My siddur tells me
to start saying the prayer for rain in the Amidah on
the night preceding December 5th or 6th. Why does it use a secular date
rather than a Jewish one?
Good question! As a rule of thumb, Jewish holidays and
customs always follow the Jewish calendar,
which is linked to the phases of the moon. One exception to this rule is the
special prayer requesting rain, which Jews in the Diaspora begin saying on
the night preceding
December 5th (or 6th).
To understand why, let’s take a look at the history and
significance of this small but important prayer.
Jews have been praying for rain for millennia. In the ancient
land of Israel, rain was a life-and-death concern. A good rainy season meant a
good harvest and ample drinking water, while a drought could be fatal to
livestock and cripple the economy.
So when the Men
of the Great Assembly set out to codify the prayers, they made sure to add
a prayer for rain to the daily Amidah
In fact, rain appears twice in the Amidah:
It is first mentioned in the second blessing, as one of a
string of natural and supernatural wonders that G‑d performs. Not least among
them is that, “He causes the wind to blow and the rain to fall.”
In this case, we are praising G‑d, who brings rain, but we
are not actually asking for rain. It is only later, in the blessing requesting
a bountiful year, that we ask G‑d to “bestow dew and rain for blessing upon the
face of the earth...”
In both instances, the rain-related phrase is only said
during the winter (Israel’s rainy season). However the two prayers follow
slightly different schedules. We begin to say “He causes the wind to blow and
the rain to fall” on Shemini Atzeret.
But, as you point out, we only start saying the second prayer, the actual request
for rain, in the beginning of December.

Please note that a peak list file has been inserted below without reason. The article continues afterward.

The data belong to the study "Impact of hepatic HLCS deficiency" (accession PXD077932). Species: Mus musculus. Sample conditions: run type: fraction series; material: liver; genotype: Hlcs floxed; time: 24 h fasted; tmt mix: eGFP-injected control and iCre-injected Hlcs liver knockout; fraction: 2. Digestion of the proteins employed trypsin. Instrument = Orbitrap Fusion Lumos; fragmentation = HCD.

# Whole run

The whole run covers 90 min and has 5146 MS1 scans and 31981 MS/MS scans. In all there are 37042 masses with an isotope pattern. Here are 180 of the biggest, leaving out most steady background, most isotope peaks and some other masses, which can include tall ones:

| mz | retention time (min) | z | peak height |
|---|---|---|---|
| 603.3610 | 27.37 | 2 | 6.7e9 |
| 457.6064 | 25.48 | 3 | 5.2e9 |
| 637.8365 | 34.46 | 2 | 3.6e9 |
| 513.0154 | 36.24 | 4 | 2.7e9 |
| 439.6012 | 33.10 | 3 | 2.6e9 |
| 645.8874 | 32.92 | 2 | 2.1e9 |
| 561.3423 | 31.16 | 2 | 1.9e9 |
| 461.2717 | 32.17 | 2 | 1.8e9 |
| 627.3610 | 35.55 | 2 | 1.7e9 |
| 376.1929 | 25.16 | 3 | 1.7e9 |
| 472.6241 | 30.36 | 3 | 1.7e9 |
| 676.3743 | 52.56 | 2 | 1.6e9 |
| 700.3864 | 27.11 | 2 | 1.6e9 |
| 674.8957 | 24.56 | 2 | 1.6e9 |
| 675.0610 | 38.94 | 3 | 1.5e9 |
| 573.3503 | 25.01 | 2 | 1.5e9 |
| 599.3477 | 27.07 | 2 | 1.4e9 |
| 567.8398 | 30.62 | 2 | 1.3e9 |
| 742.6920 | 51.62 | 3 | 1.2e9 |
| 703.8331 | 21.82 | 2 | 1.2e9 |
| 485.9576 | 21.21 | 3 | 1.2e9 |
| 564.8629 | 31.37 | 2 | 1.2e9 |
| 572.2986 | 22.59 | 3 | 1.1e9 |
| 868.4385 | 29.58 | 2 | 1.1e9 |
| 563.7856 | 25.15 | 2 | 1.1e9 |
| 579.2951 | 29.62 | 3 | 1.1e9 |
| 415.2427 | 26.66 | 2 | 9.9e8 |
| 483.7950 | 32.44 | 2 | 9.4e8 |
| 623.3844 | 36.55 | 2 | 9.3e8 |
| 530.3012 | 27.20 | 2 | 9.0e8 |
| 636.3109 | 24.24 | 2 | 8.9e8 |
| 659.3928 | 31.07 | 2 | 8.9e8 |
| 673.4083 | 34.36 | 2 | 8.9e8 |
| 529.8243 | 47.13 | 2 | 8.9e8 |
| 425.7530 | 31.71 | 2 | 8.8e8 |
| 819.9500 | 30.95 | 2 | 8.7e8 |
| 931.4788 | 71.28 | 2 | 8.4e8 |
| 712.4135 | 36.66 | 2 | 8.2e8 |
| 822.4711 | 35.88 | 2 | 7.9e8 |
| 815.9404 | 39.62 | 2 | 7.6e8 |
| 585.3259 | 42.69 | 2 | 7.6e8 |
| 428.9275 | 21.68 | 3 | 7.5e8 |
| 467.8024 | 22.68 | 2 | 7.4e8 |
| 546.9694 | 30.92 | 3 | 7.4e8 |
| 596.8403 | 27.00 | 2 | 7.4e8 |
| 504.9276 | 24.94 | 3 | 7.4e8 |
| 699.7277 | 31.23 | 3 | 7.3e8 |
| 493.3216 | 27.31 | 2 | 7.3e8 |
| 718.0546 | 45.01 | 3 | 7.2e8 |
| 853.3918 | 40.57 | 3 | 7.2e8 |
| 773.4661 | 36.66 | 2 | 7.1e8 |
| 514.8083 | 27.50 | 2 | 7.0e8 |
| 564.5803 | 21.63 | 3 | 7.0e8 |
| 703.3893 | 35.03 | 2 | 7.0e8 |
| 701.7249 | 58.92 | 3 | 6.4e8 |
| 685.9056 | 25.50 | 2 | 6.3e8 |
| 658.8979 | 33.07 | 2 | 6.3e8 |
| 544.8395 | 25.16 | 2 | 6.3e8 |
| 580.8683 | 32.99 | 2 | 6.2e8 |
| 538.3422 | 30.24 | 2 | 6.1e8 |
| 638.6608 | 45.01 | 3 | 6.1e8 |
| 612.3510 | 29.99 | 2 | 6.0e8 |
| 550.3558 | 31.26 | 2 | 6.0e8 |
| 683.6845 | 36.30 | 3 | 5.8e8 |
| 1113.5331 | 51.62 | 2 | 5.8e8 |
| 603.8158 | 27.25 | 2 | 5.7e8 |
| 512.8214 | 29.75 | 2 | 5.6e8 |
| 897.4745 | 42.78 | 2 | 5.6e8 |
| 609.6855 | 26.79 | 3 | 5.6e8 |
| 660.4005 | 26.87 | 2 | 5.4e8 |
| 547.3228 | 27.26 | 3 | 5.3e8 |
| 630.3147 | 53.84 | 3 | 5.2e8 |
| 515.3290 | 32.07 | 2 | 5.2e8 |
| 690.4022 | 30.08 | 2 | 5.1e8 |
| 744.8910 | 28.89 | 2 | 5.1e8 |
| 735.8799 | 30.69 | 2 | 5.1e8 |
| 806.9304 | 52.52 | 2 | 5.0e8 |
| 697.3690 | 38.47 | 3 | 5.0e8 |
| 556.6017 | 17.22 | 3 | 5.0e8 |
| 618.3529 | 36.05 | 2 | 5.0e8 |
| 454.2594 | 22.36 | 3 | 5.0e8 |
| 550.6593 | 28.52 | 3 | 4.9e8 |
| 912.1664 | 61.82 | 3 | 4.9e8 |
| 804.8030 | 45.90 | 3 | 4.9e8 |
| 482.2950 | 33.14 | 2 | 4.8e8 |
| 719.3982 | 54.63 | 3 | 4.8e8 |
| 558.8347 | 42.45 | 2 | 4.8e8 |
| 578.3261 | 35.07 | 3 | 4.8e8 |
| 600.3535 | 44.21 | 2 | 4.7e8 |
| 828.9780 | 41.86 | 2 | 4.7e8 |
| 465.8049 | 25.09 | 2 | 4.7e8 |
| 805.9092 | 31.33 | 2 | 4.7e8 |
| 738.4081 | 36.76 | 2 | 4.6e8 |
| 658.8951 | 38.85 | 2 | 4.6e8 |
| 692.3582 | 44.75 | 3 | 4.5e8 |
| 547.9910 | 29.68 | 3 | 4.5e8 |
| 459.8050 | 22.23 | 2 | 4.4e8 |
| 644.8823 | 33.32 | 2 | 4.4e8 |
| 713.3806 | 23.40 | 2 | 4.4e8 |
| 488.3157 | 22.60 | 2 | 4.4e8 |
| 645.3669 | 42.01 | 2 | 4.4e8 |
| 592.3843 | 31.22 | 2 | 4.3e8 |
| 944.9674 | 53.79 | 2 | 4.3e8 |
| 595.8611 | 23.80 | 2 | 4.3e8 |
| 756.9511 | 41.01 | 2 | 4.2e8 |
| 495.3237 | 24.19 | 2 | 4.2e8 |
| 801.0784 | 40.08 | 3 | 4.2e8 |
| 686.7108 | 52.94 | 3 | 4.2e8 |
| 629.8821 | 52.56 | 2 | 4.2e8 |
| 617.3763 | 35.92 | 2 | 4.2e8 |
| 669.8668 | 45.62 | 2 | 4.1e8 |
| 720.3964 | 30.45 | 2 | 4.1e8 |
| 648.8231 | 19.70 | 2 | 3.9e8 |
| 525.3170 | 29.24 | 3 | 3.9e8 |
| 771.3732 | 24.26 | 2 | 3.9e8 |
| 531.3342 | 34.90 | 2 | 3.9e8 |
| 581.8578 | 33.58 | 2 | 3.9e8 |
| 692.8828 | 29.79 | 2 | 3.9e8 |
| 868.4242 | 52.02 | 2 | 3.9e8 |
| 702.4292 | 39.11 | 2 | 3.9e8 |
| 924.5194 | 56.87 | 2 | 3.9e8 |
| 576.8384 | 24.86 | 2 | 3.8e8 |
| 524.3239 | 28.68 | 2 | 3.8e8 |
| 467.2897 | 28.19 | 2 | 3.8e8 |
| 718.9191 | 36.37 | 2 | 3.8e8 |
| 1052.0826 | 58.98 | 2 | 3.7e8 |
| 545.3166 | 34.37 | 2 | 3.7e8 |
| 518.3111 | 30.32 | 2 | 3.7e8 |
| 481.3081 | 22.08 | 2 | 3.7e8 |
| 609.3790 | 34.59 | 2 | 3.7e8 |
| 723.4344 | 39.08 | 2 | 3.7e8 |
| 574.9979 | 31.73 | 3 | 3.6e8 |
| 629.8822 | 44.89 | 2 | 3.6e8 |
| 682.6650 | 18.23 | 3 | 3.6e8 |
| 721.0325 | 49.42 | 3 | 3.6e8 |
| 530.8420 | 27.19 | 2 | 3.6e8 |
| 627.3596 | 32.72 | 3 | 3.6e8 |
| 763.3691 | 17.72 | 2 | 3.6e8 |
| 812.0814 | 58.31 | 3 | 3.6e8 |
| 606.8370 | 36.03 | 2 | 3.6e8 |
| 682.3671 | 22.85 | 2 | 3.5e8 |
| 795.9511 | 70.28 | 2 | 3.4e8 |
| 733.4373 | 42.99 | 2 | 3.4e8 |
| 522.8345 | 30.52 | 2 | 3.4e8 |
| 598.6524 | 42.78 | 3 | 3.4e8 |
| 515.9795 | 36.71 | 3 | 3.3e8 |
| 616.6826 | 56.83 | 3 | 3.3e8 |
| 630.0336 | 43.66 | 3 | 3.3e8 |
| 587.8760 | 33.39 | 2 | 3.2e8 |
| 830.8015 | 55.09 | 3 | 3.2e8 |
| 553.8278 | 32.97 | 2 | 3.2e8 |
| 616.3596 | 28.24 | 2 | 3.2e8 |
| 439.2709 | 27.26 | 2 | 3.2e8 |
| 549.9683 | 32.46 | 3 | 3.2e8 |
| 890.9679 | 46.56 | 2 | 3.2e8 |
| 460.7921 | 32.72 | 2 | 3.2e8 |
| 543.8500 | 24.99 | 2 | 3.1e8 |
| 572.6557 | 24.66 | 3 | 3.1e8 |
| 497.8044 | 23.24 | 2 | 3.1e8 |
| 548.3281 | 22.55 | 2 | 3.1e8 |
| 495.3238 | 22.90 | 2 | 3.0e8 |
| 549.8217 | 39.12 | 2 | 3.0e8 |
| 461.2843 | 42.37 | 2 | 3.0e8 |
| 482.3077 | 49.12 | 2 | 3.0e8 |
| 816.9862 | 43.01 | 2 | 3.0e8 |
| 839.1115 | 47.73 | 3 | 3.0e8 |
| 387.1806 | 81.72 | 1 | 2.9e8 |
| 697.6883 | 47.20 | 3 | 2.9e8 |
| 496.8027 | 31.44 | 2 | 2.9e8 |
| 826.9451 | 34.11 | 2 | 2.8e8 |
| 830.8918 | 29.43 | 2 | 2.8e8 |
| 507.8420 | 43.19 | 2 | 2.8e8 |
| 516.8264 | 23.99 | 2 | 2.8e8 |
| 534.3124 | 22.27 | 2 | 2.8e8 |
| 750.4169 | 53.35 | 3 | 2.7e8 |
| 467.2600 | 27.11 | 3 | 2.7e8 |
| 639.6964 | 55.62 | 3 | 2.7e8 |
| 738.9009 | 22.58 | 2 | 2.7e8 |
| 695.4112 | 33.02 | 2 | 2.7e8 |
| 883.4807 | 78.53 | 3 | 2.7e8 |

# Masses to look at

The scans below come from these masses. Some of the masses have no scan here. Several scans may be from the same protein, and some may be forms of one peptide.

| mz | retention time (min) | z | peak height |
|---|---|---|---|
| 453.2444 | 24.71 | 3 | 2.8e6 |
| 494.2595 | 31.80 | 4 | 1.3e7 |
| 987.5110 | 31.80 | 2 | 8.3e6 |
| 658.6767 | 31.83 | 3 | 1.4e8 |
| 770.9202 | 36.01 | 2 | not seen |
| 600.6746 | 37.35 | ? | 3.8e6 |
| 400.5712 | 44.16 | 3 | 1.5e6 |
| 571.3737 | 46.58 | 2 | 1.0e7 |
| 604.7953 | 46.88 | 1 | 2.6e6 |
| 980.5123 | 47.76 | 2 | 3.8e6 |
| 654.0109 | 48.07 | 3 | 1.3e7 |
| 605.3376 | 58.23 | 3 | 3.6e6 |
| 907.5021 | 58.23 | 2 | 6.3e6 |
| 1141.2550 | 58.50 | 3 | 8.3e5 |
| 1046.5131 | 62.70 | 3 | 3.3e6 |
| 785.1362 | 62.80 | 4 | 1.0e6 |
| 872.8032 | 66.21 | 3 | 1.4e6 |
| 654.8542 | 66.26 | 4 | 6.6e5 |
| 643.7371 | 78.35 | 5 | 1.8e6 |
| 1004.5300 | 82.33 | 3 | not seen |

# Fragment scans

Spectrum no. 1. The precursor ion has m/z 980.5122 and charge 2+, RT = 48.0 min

Why the differing start dates? It’s an interesting story...
The Jews of ancient Israel made three pilgrimages to
Jerusalem each year for the holidays of Sukkot, Passover and Shavuot. Now the
official rainy season begins on Shemini Atzeret,
when the Jews were about to start their journey back home after the festival of
Sukkot. As much as they wanted the rain, they chose to delay their
supplications in the interests of a safer and easier trip.
That is how the practice of delaying the prayer for rain
began. In Israel, the prayer was begun only 15 days after Shemini Atzeret (the
7th of Cheshvan), allowing enough time for even the Jews living near the
Euphrates to return home.
This custom is followed by Jews living in Israel until today.
Outside of Israel, however, a more complicated calculation
For much of our history, the primary Jewish community in the
Diaspora was in Babylonia (modern-day Iraq), where the climate is much hotter
than Israel’s, and the autumn rains do not begin until much later. Therefore
the sages instituted that Jews living in the Diaspora should start praying for
rain only 60 days after the start of the halachik
autumn, which is known as tekufat Tishrei.
(This should not be confused with the autumn equinox, which is usually
September 22 or 23)
I will explain soon when exactly that is.
Nowadays, very few Jews live in Babylonia, and the Jews of
North America need rain at a different time than the Jews in Singapore.
Nevertheless, we all start asking for rain on the day established for the Jews
in Babylonia, regardless of when rains are actually needed in our respective
The Rebbe, Rabbi Menachem M. Schneerson, explains that even Jews
living in the Southern Hemisphere, where the seasons are reversed, should
follow the schedule established for the Jews of Babylonia, because we pray for
the needs of the Jewish people as a whole, most of whom reside in the Northern Hemisphere.
Obviously this does not preclude us from praying for rain at
other times. An individual or community that needs rain at a different time may
add a personal prayer into the sixteenth blessing of the Amidah, “Shomeiah Tefilah,” where we add our
We now know that the custom of Jews in the Diaspora is to
start praying for rain 60 days after the onset tekufat Tishrei. But when exactly is that?
In the third century, the Talmudic sage Shmuel calculated the
length of the solar year as 365 days and 6 hours. Since the year is subdivided
into four seasons, or tekufot in
Hebrew, it follows that each tekufah
is 91 days and 7 ½ hours (365.25 ÷ 4 = 91.3125).
This calculation happens to correspond with the
Julian calendar, which was what was widely used from the year 45 BCE, until the